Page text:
ABOUT AMOS

Air Force Research Laboratory's Directed Energy Directorate
The Air Force Research Laboratory, Directed Energy Directorate's, operating location on Maui has a two-fold mission. First, it conducts the research and development mission on the Maui Space Surveillance System (MSSS) at the Maui Space Surveillance Complex (MSSC). Second, it oversees operation of the Maui High Performance Computing Center (MHPCC). AFRL's research and development mission on Maui was formally called AMOS; the use of the term AMOS has been widespread throughout the technical community for over 30 years and is still used today at many technical conferences.

Maui Space Surveillance System (MSSS)
The accessibility and capability of the Maui Space Surveillance System provides an unequaled opportunity to the scientific community by combining state-of-the-art space object tracking with a facility supporting research and development.

The Maui Space Surveillance System, also known as AMOS by the scientific community, is routinely involved in numerous observing programs and has the capability of projecting lasers into the atmosphere, which is unusual at astronomical sites.


Maui Space Surveillance System (MSSS)

Ideal Viewing Environment
Virtually year-round viewing conditions are possible due to the relatively stable climate. Dry, clean air and minimal scattered light from surface sources enable visibility exceeding 150 km. Based on double star observations, seeing is typically on the order of one arc second.

Situated at the crest of the dormant volcano Haleakala, the observatory stands at an altitude of 3058 meters, latitude 20.7 degrees N, and longitude 156.3 degrees W.

Optical Assets
Spanning over 30 years, the evolution of the Maui Space Surveillance System has demonstrated several stages in the history of space object tracking telescopes. Currently, through its primary mission for Air Force Space Command, the Maui Space Surveillance System combines large-aperture tracking optics with visible and infrared sensors to collect data on near Earth and deep-space objects.

The 3.67-meter telescope, known as the Advanced Electro-Optical System (AEOS), owned by the Department of Defense, is the nation’s largest optical telescope designed for tracking satellites. The 75-ton AEOS telescope points and tracks very accurately, yet is fast enough to track both low-Earth satellites and missiles. AEOS can be used simultaneously by many groups or institutions because its light can be channeled through a series of mirrors to seven independent coudé rooms below the telescope. Employing sophisticated sensors that include an adaptive optics system, radiometer, spectrograph, and long-wave infrared imager, the telescope tracks man-made objects in deep space and performs space object identification data collection.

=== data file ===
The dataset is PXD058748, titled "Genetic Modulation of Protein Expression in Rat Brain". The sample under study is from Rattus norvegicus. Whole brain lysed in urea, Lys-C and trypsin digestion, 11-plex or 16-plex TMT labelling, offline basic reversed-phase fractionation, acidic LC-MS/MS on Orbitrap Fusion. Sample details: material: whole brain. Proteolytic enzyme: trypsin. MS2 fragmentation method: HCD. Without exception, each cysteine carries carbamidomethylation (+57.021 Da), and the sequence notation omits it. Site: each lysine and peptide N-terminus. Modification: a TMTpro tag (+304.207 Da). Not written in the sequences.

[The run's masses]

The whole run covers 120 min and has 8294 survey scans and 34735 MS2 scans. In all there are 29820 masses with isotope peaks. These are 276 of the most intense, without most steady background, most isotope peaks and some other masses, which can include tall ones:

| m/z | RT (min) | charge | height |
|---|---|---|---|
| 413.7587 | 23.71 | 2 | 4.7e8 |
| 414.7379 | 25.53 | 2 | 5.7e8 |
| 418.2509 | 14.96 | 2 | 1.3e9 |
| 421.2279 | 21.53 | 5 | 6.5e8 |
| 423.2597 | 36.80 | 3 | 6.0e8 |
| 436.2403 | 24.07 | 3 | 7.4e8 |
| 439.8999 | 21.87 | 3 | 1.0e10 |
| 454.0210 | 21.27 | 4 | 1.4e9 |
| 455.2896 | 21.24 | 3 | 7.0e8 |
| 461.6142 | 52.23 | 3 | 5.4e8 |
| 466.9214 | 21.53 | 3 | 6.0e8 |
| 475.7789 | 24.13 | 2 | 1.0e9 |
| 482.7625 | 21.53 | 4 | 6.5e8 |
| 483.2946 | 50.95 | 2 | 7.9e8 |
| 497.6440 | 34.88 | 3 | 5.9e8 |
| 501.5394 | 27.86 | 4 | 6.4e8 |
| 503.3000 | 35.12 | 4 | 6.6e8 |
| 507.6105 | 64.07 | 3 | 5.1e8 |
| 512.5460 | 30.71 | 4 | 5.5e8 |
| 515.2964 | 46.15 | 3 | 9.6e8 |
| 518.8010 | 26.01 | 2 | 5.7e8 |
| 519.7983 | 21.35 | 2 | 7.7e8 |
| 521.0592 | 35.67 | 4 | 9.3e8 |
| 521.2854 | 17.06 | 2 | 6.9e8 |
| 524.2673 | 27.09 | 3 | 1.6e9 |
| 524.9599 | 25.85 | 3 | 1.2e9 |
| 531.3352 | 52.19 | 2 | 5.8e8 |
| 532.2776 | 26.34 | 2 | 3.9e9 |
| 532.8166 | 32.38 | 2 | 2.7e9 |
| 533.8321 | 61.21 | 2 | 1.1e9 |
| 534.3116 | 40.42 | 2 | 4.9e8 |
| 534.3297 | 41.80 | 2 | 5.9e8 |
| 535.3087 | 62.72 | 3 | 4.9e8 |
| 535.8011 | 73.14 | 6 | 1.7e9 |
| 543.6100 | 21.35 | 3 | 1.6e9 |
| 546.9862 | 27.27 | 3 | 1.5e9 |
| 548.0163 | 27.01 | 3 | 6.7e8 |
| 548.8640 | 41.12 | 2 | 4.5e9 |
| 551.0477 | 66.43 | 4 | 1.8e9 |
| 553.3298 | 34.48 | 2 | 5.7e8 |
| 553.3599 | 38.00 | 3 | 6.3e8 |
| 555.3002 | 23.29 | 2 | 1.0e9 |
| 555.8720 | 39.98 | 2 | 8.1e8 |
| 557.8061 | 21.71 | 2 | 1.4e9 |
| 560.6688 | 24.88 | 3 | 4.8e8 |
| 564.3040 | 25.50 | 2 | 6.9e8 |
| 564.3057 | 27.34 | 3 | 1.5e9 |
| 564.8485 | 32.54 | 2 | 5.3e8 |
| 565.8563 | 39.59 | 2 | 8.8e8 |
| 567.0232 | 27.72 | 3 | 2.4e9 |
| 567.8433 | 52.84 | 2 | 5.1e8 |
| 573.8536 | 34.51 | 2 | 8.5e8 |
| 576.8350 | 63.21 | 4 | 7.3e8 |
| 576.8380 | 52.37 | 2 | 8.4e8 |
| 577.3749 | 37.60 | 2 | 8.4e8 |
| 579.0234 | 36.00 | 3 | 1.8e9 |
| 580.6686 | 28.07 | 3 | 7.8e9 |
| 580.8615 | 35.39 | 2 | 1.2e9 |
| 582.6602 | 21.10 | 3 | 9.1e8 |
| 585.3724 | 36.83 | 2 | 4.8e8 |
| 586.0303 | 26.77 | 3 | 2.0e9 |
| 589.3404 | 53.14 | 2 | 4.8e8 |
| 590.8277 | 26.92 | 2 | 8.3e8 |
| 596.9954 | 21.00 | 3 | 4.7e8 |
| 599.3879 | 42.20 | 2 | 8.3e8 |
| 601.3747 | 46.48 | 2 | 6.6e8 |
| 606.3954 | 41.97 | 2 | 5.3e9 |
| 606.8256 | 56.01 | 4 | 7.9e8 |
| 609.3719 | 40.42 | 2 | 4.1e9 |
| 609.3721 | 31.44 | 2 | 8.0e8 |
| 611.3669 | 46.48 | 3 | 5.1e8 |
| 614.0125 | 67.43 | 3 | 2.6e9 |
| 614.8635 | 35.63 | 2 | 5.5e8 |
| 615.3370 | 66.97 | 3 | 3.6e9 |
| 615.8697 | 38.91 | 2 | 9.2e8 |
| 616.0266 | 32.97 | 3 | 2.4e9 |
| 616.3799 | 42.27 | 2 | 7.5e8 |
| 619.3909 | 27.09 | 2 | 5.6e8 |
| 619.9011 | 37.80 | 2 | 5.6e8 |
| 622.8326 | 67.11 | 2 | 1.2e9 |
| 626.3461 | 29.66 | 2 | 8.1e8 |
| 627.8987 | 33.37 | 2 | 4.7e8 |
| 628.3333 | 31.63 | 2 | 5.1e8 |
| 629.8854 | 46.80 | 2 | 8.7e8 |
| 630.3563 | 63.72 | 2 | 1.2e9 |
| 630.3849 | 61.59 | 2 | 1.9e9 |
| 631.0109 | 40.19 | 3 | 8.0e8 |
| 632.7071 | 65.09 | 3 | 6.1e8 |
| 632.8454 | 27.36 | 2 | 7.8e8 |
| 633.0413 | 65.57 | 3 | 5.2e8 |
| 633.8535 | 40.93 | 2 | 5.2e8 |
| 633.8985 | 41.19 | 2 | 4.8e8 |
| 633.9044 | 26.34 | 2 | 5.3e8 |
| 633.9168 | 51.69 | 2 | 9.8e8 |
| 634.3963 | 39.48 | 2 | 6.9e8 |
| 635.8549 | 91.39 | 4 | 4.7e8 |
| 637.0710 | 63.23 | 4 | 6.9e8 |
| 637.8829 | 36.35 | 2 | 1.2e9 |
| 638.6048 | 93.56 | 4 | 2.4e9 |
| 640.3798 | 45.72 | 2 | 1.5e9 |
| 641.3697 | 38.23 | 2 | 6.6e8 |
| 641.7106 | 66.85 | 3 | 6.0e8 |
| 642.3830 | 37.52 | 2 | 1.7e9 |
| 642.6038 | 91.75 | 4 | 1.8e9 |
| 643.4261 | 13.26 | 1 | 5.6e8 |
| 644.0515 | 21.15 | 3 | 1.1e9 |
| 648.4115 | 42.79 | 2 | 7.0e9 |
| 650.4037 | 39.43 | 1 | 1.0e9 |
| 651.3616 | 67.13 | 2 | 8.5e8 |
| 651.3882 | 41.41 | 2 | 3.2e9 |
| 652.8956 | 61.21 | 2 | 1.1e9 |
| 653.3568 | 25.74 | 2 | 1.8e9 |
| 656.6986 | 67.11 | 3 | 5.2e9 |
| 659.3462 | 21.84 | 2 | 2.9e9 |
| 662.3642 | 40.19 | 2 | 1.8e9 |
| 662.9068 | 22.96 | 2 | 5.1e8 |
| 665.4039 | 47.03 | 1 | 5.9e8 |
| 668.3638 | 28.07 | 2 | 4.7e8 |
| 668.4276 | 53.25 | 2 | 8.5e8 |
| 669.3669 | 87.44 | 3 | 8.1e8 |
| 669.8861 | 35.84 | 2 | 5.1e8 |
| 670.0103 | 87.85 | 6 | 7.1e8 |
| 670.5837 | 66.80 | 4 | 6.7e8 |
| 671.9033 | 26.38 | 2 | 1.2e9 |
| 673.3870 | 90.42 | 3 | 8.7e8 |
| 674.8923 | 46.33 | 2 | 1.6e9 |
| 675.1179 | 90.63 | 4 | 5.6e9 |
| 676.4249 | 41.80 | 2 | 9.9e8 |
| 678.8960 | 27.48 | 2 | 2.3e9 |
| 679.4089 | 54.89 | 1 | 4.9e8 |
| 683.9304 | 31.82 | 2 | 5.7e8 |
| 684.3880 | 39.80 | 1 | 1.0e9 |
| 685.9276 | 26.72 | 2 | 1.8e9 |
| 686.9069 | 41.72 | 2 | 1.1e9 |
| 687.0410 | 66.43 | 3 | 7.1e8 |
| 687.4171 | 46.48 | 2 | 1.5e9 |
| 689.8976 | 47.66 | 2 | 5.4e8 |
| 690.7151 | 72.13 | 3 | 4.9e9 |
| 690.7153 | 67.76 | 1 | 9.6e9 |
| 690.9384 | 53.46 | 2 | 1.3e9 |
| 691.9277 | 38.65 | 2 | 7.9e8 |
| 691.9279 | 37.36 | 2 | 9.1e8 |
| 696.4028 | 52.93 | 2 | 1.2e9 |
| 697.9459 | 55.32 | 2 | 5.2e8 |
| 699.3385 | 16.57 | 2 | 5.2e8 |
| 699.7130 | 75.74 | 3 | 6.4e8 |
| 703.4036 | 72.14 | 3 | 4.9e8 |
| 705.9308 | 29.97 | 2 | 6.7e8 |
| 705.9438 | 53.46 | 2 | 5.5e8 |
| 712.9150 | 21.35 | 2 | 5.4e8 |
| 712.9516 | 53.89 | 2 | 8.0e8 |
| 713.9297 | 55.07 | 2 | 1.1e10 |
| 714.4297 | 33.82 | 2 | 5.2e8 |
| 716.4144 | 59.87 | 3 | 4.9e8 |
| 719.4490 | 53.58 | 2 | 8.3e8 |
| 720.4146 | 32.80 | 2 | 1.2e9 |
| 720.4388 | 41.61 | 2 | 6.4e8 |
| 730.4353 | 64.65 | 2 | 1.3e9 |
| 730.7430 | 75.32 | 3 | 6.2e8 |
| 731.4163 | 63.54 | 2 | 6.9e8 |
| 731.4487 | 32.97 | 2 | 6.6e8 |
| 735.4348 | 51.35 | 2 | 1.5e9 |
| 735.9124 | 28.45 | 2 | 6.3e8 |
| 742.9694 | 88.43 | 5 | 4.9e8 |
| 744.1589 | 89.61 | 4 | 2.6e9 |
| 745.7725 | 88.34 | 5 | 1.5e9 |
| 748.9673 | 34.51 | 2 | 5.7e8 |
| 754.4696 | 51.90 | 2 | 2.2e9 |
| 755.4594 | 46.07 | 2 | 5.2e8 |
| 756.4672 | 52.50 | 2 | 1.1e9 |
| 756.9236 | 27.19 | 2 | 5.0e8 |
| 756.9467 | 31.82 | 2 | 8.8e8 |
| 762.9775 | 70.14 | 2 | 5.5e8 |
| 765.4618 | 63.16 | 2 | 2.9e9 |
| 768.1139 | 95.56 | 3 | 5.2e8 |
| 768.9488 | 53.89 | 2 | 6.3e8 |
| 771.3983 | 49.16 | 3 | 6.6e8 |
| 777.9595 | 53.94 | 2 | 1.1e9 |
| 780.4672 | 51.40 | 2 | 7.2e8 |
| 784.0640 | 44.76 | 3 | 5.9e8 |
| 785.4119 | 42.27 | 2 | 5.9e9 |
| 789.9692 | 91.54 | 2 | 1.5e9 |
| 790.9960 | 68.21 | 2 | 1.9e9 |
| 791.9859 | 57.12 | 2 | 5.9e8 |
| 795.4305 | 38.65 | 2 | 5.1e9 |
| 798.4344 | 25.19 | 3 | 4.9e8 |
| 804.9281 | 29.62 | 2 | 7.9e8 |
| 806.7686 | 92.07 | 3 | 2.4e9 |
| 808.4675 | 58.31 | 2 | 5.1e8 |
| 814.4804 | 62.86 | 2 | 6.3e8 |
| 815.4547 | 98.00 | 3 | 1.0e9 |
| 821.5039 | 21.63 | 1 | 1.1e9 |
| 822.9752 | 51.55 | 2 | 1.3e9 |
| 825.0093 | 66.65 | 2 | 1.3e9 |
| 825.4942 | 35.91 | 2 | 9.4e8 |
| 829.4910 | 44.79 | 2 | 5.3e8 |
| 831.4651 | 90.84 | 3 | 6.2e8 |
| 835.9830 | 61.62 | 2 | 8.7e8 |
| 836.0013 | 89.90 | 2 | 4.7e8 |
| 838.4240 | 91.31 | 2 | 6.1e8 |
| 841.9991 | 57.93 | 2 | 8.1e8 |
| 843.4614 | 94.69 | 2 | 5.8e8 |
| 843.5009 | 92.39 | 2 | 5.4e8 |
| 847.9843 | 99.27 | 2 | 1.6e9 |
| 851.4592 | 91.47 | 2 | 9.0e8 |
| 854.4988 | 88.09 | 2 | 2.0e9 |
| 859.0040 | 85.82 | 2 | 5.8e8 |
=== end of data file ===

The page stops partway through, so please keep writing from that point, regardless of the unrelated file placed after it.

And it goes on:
AEOS is equipped with an adaptive optics system, the heart of which is a 941-actuator deformable mirror that can change its shape to remove the atmosphere’s distorting effects. Scientists are expected to get near diffraction-limited images of space objects.

Other equipment at MSSS includes a 1.6-meter telescope, two 1.2-meter telescopes on a common mount, a 0.8-meter beam director/tracker, and a 0.6-meter laser beam director. The telescopes accommodate a wide variety of sensor systems, including imaging systems, conventional and contrast mode photometers, infrared radiometers, low light level video systems, and acquisition telescopes.

In addition to these assets, the site has a machine shop, optics laboratories, and electronics laboratories. A Remote Maui Experimental site at sea level houses additional optics and electronics laboratories.

Visitor Experiments
The AFRL has a long history of partnering with various military and civilian organizations in diverse fields. Visiting experiment programs are generally divided into two main classes, measurement programs and development programs. Measurement programs have little or no direct on-site involvement and are usually characterized by scientific measurements. Development programs are scientific investigations that may require modifications or additions to the facilities and direct personnel involvement on the island.

Typical visiting experiments:
+ complex space missions
+ astronomical observations
+ laser development
+ observation campaigns
+ detection and tracking of orbital debris
+ observation of missile experiments out of both Vandenberg AFB, Calif., and the Pacific Missile Range Facility, Barking Sands, Kauai, Hawaii

Management and Operation
The MSSS is managed by the Air Force Research Laboratory's Directed Energy Directorate. The MSSS operates 24 hours a day, seven days a week, responding rapidly to perform its vital space mission. Scientists, engineers and technical staff continue to design experiments, build sensor systems, perform measurements, and analyze data for the increasingly complex tasks required for advanced space research and space object identification.

Administrative and Technical Assistance
The technical and administrative facility is located at Premier Place in the Maui Research and Technology Park in Kihei, Maui. The Maui High Performance Computing Center (MHPCC) is also located in the Maui Research and Technology Park.

Please note: There are no public tours conducted at the Maui Space Surveillance System.